Magazine | October 4, 2010, Issue

And All That Mighty Heart Is Lying Still

The Brookhisers stroll an empty metropolis

Sunday of a three-day weekend and the city was empty. How empty was it? When we turned out the front door of our apartment building, there was hardly a soul on the street. No doormen or porters, even to hose down the sidewalk; no nannies or parents at the tots’ school; no kids at the high school. No poor at the welfare office, no sick at the dialysis unit, no drunks at the rib place. Anyone and Anything had gone Elsewhere. The only person was a young bum, sitting on the sidewalk, pounding an upturned plastic pail. Thoreau heard a different drummer. Here was that drummer, playing merrily away. No one stepped to his music, and he did not care one bit.

We had breakfast at a sidewalk table of a restaurant with a ringside view of the park across the street. Here was some traffic afoot, and some people to watch, but the volume was much reduced. How reduced was it? There were no farmers with their trucks and produce, peaches giving way to apples, and so no flocking shoppers. Home-leaving college kids took a day off; the ark-like SUVs of their anxious parents were otherwise engaged; the grey plastic carts ferrying furniture and stuff into dorms had a break. No audience for street musicians; the kitchen-sink bluegrass ensemble was not foot-stomping today. There were as many dogs as people. Fashion in ugly dogs is poised between Frenchies and pugs; both have bug eyes and bandy legs; the issue will hinge on what is uglier, and therefore more appealing, wrinkled snouts or pointy ears?

We decided to go to midtown to the museum, the acid test of urban emptiness. There was a show, devoted to a crucial period in the career of a great painter, which was so special you had to reserve a time slot to see it. We got a ticket on a walk-in, that’s how empty it was. The painter, in this period, was feeling self-conscious, absorbing influences, thinking of his art. Curators say that it was a fruitful lull, but the paintings he produced were uncharacteristically off. There was a child, straight out of The Bad Seed, playing a piano, and a quartet of bathers, who looked like a smudgy sketch for the cover of some pulp paperback: Women in Prison, or Girls’ Gym Class. Love saved the day, as it always did with this painter: Fruit, gourds, and women’s faces brought him back to his gifts. He ran off with theory, but he returned to earth.

I began to feel as if I were returning to earth myself, more roughly. Even on a slowish day at the museum, many of the people in the exhibit had their ears glued to pre-recorded cicerones. I don’t like to read labels, and I’m sure I miss a lot thereby; if I were with a knowledgeable friend, I might listen to him; I certainly don’t want to march to the drum of a hand-held pseudo-friend. Worse yet, a museum-goer — or was it more than one — made a call on his cellphone. I doubt it was about the painter. Can we do anything without talking to someone distant? Can we be anywhere, rather than everywhere?

#page#The museum, by the way, had a big do-over recently, and is ugliness itself. It looks like a convention center, or an urban mall. People ride escalators up and down, through unplanned, characterless hallways, like the lost or the damned. A screaming child was testing the acoustics (maybe the piano player had escaped his canvas). The museum’s sculpture garden, once its glory, has been ruined too — made bigger, like an airline terminal; all it needed was televisions turned to CNN.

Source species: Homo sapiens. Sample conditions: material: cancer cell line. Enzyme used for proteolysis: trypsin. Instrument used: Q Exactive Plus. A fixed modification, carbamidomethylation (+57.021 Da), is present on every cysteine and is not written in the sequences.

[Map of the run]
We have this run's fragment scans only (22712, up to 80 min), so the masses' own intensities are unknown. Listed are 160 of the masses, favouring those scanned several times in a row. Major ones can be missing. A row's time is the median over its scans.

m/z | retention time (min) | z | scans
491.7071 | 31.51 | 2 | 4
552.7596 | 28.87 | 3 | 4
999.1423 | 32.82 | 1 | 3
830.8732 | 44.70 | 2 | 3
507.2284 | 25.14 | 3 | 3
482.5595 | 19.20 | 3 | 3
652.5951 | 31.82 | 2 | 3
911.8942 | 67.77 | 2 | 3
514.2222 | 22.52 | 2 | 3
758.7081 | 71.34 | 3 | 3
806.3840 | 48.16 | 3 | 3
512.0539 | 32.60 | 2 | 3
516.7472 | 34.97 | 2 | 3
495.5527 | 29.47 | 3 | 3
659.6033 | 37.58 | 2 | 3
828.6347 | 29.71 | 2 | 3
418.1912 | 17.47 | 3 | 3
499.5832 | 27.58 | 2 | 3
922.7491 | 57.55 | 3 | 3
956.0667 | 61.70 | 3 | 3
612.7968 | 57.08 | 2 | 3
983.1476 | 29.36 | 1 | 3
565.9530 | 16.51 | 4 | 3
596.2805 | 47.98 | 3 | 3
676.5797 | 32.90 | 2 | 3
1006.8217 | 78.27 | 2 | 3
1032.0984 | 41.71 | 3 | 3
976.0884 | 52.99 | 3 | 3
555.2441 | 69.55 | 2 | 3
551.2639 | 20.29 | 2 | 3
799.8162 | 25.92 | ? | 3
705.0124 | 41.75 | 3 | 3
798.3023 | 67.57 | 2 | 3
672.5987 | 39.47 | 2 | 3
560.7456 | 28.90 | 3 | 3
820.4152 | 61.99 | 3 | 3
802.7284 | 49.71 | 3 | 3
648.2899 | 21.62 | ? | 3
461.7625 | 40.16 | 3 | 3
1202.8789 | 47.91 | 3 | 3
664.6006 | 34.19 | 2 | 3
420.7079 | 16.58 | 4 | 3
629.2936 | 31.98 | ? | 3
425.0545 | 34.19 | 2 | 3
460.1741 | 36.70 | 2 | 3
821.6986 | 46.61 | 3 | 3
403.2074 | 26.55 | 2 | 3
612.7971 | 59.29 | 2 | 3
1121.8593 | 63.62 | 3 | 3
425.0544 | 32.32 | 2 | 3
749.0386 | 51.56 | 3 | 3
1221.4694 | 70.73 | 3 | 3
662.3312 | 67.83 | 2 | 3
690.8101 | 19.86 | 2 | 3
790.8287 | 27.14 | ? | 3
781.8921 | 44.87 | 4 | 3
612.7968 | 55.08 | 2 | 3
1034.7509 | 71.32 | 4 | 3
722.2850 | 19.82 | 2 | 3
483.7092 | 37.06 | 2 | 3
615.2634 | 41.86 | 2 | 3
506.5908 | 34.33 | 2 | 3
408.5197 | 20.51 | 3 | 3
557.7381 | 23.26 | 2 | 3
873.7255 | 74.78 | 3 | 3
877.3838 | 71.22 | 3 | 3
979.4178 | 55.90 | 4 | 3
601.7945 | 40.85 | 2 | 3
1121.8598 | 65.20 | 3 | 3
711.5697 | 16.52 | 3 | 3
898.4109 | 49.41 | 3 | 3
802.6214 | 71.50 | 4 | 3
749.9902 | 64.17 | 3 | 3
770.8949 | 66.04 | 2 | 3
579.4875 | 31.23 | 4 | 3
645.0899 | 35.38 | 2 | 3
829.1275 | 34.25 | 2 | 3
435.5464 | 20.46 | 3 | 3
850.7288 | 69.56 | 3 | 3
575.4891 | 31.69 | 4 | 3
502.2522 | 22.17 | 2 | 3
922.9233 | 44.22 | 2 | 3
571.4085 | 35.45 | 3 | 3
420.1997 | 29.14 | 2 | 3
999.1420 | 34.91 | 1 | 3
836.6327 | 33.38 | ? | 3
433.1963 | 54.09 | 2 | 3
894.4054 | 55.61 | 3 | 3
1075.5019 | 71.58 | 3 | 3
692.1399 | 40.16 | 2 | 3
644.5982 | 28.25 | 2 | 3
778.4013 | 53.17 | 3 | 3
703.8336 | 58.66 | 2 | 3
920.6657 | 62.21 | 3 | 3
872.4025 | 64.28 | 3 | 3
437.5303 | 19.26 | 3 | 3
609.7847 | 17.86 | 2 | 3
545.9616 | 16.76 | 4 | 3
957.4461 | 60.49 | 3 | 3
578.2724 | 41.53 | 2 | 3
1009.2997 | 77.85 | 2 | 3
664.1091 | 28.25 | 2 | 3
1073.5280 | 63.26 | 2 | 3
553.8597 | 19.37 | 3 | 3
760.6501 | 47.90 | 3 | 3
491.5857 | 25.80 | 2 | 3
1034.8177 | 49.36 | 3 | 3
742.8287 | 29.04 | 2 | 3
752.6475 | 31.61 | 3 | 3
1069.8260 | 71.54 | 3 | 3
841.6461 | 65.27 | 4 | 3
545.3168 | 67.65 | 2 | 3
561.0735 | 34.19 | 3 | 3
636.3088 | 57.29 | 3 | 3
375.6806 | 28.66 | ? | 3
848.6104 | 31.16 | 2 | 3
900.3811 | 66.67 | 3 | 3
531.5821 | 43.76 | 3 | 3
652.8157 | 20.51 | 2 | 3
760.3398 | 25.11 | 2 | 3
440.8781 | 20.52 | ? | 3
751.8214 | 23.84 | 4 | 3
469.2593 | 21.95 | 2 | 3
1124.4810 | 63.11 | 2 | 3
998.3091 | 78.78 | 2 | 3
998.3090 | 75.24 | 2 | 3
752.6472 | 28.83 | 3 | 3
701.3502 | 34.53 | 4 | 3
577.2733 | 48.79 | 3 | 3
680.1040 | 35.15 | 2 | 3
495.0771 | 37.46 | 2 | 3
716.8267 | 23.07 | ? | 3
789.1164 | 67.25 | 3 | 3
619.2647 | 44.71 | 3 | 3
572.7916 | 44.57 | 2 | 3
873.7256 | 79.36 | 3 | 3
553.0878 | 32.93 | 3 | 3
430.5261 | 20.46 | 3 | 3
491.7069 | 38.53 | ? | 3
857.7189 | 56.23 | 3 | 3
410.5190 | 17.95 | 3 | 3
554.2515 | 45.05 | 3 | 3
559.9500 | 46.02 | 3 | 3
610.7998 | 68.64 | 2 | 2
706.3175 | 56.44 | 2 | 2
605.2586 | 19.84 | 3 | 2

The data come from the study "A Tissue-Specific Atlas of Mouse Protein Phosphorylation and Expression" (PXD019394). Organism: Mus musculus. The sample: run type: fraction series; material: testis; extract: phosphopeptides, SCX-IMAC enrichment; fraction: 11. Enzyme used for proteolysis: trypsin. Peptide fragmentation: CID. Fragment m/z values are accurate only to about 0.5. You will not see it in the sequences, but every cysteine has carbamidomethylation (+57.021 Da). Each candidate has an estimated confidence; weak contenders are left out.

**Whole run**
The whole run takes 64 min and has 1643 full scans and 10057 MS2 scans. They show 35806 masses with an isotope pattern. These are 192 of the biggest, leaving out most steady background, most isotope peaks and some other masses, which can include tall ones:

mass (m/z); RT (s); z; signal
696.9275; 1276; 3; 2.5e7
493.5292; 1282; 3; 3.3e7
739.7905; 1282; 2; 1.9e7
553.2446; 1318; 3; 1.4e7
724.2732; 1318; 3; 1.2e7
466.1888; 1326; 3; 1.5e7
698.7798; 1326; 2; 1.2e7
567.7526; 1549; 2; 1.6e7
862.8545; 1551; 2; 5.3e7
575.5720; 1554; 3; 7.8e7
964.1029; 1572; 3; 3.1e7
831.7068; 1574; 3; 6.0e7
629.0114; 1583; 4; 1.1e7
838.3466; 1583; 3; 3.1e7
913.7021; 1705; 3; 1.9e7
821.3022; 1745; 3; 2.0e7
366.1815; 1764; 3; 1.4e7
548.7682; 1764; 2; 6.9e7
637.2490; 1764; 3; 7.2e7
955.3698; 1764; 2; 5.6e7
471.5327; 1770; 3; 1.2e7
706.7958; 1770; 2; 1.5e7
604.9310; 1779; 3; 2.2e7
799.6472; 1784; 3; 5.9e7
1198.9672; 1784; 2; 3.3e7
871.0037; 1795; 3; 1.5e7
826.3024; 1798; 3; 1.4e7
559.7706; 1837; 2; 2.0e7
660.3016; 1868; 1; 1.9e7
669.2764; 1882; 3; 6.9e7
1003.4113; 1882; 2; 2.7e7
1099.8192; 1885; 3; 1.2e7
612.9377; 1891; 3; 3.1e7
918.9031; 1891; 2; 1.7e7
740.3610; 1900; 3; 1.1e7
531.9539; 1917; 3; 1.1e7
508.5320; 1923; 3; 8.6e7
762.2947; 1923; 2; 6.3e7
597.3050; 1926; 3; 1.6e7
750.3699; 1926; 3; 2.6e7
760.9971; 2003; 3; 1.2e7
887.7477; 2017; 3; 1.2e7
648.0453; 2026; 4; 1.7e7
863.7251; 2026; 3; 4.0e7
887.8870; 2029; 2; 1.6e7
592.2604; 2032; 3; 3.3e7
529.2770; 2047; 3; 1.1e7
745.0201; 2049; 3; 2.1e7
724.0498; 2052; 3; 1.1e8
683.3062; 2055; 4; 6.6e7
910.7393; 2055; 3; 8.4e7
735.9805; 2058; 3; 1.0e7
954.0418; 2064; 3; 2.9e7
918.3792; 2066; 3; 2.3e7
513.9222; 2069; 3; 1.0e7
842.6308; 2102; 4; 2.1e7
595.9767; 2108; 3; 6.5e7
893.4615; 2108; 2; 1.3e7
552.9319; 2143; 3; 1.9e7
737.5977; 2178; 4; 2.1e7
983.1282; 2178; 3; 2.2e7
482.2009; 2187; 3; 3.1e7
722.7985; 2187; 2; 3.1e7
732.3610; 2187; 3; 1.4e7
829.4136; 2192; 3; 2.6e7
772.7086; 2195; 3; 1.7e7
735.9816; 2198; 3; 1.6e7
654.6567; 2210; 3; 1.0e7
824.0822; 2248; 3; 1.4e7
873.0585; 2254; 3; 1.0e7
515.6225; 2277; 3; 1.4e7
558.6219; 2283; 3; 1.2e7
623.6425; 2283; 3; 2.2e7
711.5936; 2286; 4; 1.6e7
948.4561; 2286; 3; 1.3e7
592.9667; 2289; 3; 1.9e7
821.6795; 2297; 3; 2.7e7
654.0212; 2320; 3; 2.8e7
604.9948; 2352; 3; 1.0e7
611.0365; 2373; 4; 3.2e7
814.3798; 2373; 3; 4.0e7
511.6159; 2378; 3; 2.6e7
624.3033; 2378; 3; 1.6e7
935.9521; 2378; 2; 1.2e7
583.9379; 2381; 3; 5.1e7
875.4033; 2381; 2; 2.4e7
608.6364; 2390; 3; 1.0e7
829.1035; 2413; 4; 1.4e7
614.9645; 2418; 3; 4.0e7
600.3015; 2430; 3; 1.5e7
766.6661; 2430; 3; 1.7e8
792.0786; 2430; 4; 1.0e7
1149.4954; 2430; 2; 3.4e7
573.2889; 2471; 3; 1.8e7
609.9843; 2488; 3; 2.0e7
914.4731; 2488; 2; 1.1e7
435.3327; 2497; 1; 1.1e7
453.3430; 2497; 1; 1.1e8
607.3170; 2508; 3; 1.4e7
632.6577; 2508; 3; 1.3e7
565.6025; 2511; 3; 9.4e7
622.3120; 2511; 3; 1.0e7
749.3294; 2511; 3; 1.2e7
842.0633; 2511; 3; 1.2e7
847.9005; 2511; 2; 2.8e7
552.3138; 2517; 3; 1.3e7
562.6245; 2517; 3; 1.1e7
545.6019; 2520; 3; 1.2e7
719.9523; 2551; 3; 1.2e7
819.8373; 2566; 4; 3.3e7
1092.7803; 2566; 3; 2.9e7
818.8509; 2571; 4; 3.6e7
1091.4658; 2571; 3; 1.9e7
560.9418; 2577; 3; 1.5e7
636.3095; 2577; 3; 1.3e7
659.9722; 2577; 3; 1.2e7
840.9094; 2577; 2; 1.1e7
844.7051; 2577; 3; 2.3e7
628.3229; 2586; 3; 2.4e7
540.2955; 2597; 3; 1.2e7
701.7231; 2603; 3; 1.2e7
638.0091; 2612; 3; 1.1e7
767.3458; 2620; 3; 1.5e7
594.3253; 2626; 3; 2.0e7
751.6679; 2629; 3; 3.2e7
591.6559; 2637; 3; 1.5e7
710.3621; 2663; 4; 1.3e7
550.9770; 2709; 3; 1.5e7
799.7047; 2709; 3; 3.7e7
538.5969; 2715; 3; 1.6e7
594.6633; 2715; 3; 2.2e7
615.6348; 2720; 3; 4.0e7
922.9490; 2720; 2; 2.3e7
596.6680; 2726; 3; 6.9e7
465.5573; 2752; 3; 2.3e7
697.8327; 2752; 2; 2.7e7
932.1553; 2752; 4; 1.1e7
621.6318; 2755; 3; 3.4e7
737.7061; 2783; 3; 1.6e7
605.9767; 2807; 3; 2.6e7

Outside, the streets were livelier. A dozen blocks had been given over to celebrating a large Third World country. The country has 200 million people; a dozen blocks of midtown seemed like the proper hat-tip. A warm-up band on a sound stage sent deafening music up into the late morning; vendors sold the same old fried food.

We went to one of the downtown shopping districts, where it was not so empty anymore. Eavesdropping on passersby, I understood why: When natives flee, replace them with foreigners. Shopping is work that both Americans and aliens will do. We heard Hebrew and Russian, Italian and German. The visitors consulted fold-out colored maps; I thought sympathetically of possible pitfalls — Broadway vs. West Broadway, which changes for no reason to LaGuardia Place. They all seemed to be doing fine. We walked.

We came to a snug little neighborhood, once ethnic, now hipster. How not-empty was it? Shops and restaurants were packed, the sidewalks were conga lines of pilgrims shuffling from one to the other. To make matters worse, one of the main sidewalks was double-parked with stalls of arts and crafts. I did not have the heart to look, even to look down. A kind of clang in the air sounded like a brass band. The heart of the neighborhood is an old Catholic church, formerly the city’s cathedral. It sits in its own graveyard, surrounded by dead faithful. One of them was a black ex-slave from Santo Domingo, now on the road to sainthood. In a somewhat bureaucratic move, he was dug up and reinterred under the current cathedral once his cause got going. A wedding was breaking up; the porch, yard, sidewalk, and street were filled with guests. The brass players were identifiable by Italian tricolored caps. We watched a bit for bride and groom, but they did not appear. Too crowded out there, maybe.

Time to go home, but where the hell were the cabs? The nearest busy intersection was devoured by construction; concrete walls pushed traffic along and penned in pedestrians like the Three Gorges Dam. We took a breather in a jewelry store and were spared a trek only when some tourists left their cab at the door.

And that’s how empty it was.

Historian Richard Brookhiser is a senior editor of National Review and a senior fellow at the National Review Institute.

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